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Tuesday, February 7 • 6:00pm - 9:00pm
Poster Display. Seasonal Home Ranges, Movements, and Habitat Selection of Female Elk in Northwestern Minnesota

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AUTHORS: Alicia E Freeman, Minnesota State University - Mankato; Gino J D'Angelo, School of Forestry and Natural Resources, University of Georgia; Louis J Cornicelli, Minnesota Department of Natural Resources; John D. Krenz, Minnesota State University - Mankato

ABSTRACT: Home ranges and habitat selection for North American elk (Cervus elaphus) have been studied extensively, but such studies have never been undertaken in Minnesota. Currently, approximately 130 free-ranging elk can be found in 4 sub-groups in northwestern Minnesota. Our project will provide foundational ecological data on the movement ecology, landscape-level habitat use, and selection of fine-scale habitat features by adult female elk in northwestern Minnesota. This presentation will focus on habitat selection preferences of elk by examining their selection of fine-scale structural habitat features. We placed Global Positioning System (GPS) collars on 20 adult female elk in northwestern Minnesota in February 2016. Using hourly locations taken by these collars from May 2016 through July 2016, we selected known locations, and generated random locations, within sampling areas that we created on a weekly basis. These areas were created using Minimum Convex Polygons (MCP) surrounding each of the 4 sub-groups of elk. At the known and random locations, we took fine-scale habitat measurements to characterize the amount and type of cover that female elk select during the summer growing season. We will use Resource Selection Functions (RSF) to describe the habitat characteristics that are most important to female elk during this time period. This research will provide valuable information to wildlife managers in the region to improve management practices for elk in northwestern Minnesota.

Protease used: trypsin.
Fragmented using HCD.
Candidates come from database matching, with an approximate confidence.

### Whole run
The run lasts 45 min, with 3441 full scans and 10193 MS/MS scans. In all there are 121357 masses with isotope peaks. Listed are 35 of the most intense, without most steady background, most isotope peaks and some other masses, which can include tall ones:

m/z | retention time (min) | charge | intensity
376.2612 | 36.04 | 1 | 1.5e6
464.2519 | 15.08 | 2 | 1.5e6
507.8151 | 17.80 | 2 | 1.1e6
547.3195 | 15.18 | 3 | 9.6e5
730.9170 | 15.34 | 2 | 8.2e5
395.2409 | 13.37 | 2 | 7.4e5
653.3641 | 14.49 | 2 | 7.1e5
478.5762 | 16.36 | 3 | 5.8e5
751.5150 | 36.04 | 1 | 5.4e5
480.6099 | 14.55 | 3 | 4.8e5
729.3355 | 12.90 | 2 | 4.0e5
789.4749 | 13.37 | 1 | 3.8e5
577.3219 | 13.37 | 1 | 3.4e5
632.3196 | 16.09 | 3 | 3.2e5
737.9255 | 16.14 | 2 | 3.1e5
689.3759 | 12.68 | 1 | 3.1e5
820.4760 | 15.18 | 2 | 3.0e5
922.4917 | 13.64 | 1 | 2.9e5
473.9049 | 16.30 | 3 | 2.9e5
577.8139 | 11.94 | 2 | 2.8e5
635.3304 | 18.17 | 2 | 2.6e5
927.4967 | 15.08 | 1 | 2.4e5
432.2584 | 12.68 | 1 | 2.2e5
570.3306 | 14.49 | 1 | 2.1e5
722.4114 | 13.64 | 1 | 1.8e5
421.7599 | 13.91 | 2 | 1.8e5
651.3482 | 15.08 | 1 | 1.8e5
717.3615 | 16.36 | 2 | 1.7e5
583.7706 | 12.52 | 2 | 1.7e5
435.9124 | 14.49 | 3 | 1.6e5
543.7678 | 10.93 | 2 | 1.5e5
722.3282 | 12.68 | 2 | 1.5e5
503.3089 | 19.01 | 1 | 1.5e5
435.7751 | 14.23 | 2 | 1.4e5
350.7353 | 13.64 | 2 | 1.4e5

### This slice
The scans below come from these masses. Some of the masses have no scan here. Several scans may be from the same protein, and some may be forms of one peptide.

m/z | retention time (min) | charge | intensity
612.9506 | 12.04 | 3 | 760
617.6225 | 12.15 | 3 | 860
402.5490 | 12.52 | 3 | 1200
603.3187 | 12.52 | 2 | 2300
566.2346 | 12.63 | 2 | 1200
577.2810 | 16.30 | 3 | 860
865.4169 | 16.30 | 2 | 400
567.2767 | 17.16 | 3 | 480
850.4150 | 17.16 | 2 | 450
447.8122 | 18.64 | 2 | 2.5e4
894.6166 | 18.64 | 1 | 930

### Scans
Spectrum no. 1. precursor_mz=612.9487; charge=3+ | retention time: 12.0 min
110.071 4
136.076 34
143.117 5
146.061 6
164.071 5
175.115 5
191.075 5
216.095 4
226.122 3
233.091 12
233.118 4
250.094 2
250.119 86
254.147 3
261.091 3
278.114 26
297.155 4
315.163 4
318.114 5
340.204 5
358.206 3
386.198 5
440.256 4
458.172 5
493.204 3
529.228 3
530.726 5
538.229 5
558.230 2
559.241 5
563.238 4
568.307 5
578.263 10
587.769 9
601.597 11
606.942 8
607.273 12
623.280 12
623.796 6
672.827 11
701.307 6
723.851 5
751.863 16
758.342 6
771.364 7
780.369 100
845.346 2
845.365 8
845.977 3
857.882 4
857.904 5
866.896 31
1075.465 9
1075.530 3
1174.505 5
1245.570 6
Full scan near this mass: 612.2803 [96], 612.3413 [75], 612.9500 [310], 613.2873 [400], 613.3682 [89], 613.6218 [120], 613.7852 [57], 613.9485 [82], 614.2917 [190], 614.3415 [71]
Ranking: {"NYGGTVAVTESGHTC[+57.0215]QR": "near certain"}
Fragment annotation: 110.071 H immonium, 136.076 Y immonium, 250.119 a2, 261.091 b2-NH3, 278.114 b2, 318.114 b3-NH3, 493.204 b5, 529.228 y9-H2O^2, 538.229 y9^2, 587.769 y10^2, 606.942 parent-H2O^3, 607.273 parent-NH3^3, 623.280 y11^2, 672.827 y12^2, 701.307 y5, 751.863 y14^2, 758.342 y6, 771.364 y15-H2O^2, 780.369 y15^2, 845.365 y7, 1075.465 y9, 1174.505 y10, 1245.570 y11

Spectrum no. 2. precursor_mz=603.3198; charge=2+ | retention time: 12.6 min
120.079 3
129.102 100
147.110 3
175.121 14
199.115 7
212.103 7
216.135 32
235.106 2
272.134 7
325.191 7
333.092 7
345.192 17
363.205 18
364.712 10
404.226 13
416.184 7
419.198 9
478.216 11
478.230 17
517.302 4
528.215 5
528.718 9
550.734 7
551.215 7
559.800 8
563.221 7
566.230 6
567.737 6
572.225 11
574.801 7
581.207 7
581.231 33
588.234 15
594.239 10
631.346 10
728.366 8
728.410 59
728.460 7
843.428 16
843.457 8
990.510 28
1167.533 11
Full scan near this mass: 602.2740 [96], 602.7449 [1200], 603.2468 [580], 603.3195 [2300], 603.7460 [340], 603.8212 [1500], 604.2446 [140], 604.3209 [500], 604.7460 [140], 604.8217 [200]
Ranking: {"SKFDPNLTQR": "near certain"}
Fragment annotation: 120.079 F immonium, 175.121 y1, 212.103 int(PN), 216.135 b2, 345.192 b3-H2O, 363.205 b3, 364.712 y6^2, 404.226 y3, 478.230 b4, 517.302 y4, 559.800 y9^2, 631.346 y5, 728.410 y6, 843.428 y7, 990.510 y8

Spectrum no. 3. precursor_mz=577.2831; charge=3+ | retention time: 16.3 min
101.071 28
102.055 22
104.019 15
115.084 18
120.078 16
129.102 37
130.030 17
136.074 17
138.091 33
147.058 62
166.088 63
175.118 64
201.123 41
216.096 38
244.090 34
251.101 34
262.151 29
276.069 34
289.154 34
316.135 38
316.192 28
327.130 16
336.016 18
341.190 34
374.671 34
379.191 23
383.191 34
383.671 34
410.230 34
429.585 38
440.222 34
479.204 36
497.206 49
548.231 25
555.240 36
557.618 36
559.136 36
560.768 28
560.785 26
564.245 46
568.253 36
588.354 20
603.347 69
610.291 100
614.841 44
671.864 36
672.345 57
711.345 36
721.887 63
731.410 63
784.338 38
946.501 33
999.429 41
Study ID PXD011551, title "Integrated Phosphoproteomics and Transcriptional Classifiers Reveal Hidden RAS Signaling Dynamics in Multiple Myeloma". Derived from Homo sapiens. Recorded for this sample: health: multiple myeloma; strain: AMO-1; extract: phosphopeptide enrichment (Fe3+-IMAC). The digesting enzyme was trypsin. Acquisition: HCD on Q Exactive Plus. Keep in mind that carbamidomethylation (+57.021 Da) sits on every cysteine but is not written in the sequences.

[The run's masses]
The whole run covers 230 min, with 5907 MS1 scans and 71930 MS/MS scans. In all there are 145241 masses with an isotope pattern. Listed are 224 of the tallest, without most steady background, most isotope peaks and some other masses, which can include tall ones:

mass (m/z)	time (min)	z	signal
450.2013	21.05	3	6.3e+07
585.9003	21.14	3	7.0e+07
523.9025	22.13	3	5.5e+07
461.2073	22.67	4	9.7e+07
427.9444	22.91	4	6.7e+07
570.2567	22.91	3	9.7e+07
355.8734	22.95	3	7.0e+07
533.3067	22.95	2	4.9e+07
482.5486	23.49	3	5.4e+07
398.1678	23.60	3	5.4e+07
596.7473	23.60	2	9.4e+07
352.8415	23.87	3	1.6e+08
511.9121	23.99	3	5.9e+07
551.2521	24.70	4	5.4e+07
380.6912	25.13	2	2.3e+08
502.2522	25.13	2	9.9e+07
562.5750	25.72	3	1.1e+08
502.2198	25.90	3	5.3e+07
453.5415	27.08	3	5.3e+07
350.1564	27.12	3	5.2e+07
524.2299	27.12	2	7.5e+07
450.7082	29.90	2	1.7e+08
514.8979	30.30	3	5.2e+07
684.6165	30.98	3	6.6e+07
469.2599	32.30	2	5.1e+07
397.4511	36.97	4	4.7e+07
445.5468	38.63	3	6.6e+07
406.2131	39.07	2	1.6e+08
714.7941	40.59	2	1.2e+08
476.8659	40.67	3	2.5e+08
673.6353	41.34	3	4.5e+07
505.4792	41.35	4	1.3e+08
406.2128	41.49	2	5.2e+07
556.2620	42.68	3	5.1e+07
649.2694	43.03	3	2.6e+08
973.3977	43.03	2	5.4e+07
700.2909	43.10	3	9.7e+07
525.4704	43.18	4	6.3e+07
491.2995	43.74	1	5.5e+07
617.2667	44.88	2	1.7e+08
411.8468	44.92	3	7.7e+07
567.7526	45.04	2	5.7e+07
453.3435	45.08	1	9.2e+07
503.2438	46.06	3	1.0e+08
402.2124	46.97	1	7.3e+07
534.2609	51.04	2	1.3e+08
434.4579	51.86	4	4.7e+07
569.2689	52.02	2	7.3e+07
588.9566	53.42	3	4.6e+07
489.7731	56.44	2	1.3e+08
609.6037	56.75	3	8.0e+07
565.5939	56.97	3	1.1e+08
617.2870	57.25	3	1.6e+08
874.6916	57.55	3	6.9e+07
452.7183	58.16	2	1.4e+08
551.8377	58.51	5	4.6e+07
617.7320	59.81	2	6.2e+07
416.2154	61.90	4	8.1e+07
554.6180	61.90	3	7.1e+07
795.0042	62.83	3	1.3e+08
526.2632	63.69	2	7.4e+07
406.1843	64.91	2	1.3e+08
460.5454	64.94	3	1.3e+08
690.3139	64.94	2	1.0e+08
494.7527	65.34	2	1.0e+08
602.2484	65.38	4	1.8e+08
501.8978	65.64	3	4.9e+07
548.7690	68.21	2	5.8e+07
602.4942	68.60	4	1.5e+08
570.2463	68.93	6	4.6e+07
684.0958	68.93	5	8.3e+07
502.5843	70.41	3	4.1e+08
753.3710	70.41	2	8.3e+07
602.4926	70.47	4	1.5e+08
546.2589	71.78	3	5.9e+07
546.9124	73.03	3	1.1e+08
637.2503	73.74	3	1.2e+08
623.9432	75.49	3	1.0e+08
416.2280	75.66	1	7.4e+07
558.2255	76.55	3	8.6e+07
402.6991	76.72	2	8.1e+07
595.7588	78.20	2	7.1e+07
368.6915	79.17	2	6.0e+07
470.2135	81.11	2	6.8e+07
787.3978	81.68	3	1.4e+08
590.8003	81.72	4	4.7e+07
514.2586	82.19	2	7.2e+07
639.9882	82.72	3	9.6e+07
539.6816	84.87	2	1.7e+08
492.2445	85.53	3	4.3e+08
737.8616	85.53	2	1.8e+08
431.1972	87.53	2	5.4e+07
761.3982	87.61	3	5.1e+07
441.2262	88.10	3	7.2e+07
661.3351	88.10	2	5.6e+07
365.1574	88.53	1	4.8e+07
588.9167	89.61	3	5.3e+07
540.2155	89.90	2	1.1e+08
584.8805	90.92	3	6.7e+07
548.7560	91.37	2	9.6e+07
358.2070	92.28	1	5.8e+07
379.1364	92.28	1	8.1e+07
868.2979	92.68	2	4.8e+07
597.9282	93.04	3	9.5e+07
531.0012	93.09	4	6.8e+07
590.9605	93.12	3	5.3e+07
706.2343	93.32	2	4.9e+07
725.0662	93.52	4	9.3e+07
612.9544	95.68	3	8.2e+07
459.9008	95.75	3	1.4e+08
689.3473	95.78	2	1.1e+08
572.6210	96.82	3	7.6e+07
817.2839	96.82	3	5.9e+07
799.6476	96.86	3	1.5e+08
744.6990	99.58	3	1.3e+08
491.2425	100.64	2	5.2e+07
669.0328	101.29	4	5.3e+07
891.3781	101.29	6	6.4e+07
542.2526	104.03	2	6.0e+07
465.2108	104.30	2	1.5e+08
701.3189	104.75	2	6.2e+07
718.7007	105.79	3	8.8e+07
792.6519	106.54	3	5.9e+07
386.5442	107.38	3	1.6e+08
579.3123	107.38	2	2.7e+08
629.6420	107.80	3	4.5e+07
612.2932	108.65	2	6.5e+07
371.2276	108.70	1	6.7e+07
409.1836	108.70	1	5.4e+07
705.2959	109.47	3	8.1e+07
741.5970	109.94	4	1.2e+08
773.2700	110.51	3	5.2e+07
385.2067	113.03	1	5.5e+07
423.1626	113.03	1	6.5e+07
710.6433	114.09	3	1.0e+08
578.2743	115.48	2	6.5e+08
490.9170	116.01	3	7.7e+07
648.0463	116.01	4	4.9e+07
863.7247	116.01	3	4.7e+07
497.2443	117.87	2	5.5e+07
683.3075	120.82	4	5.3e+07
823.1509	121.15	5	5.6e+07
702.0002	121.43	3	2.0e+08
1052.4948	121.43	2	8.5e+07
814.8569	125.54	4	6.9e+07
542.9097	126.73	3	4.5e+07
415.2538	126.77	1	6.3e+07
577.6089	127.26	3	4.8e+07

Tuesday February 7, 2017 6:00pm - 9:00pm CST
Lancaster Ballroom

Attendees (4)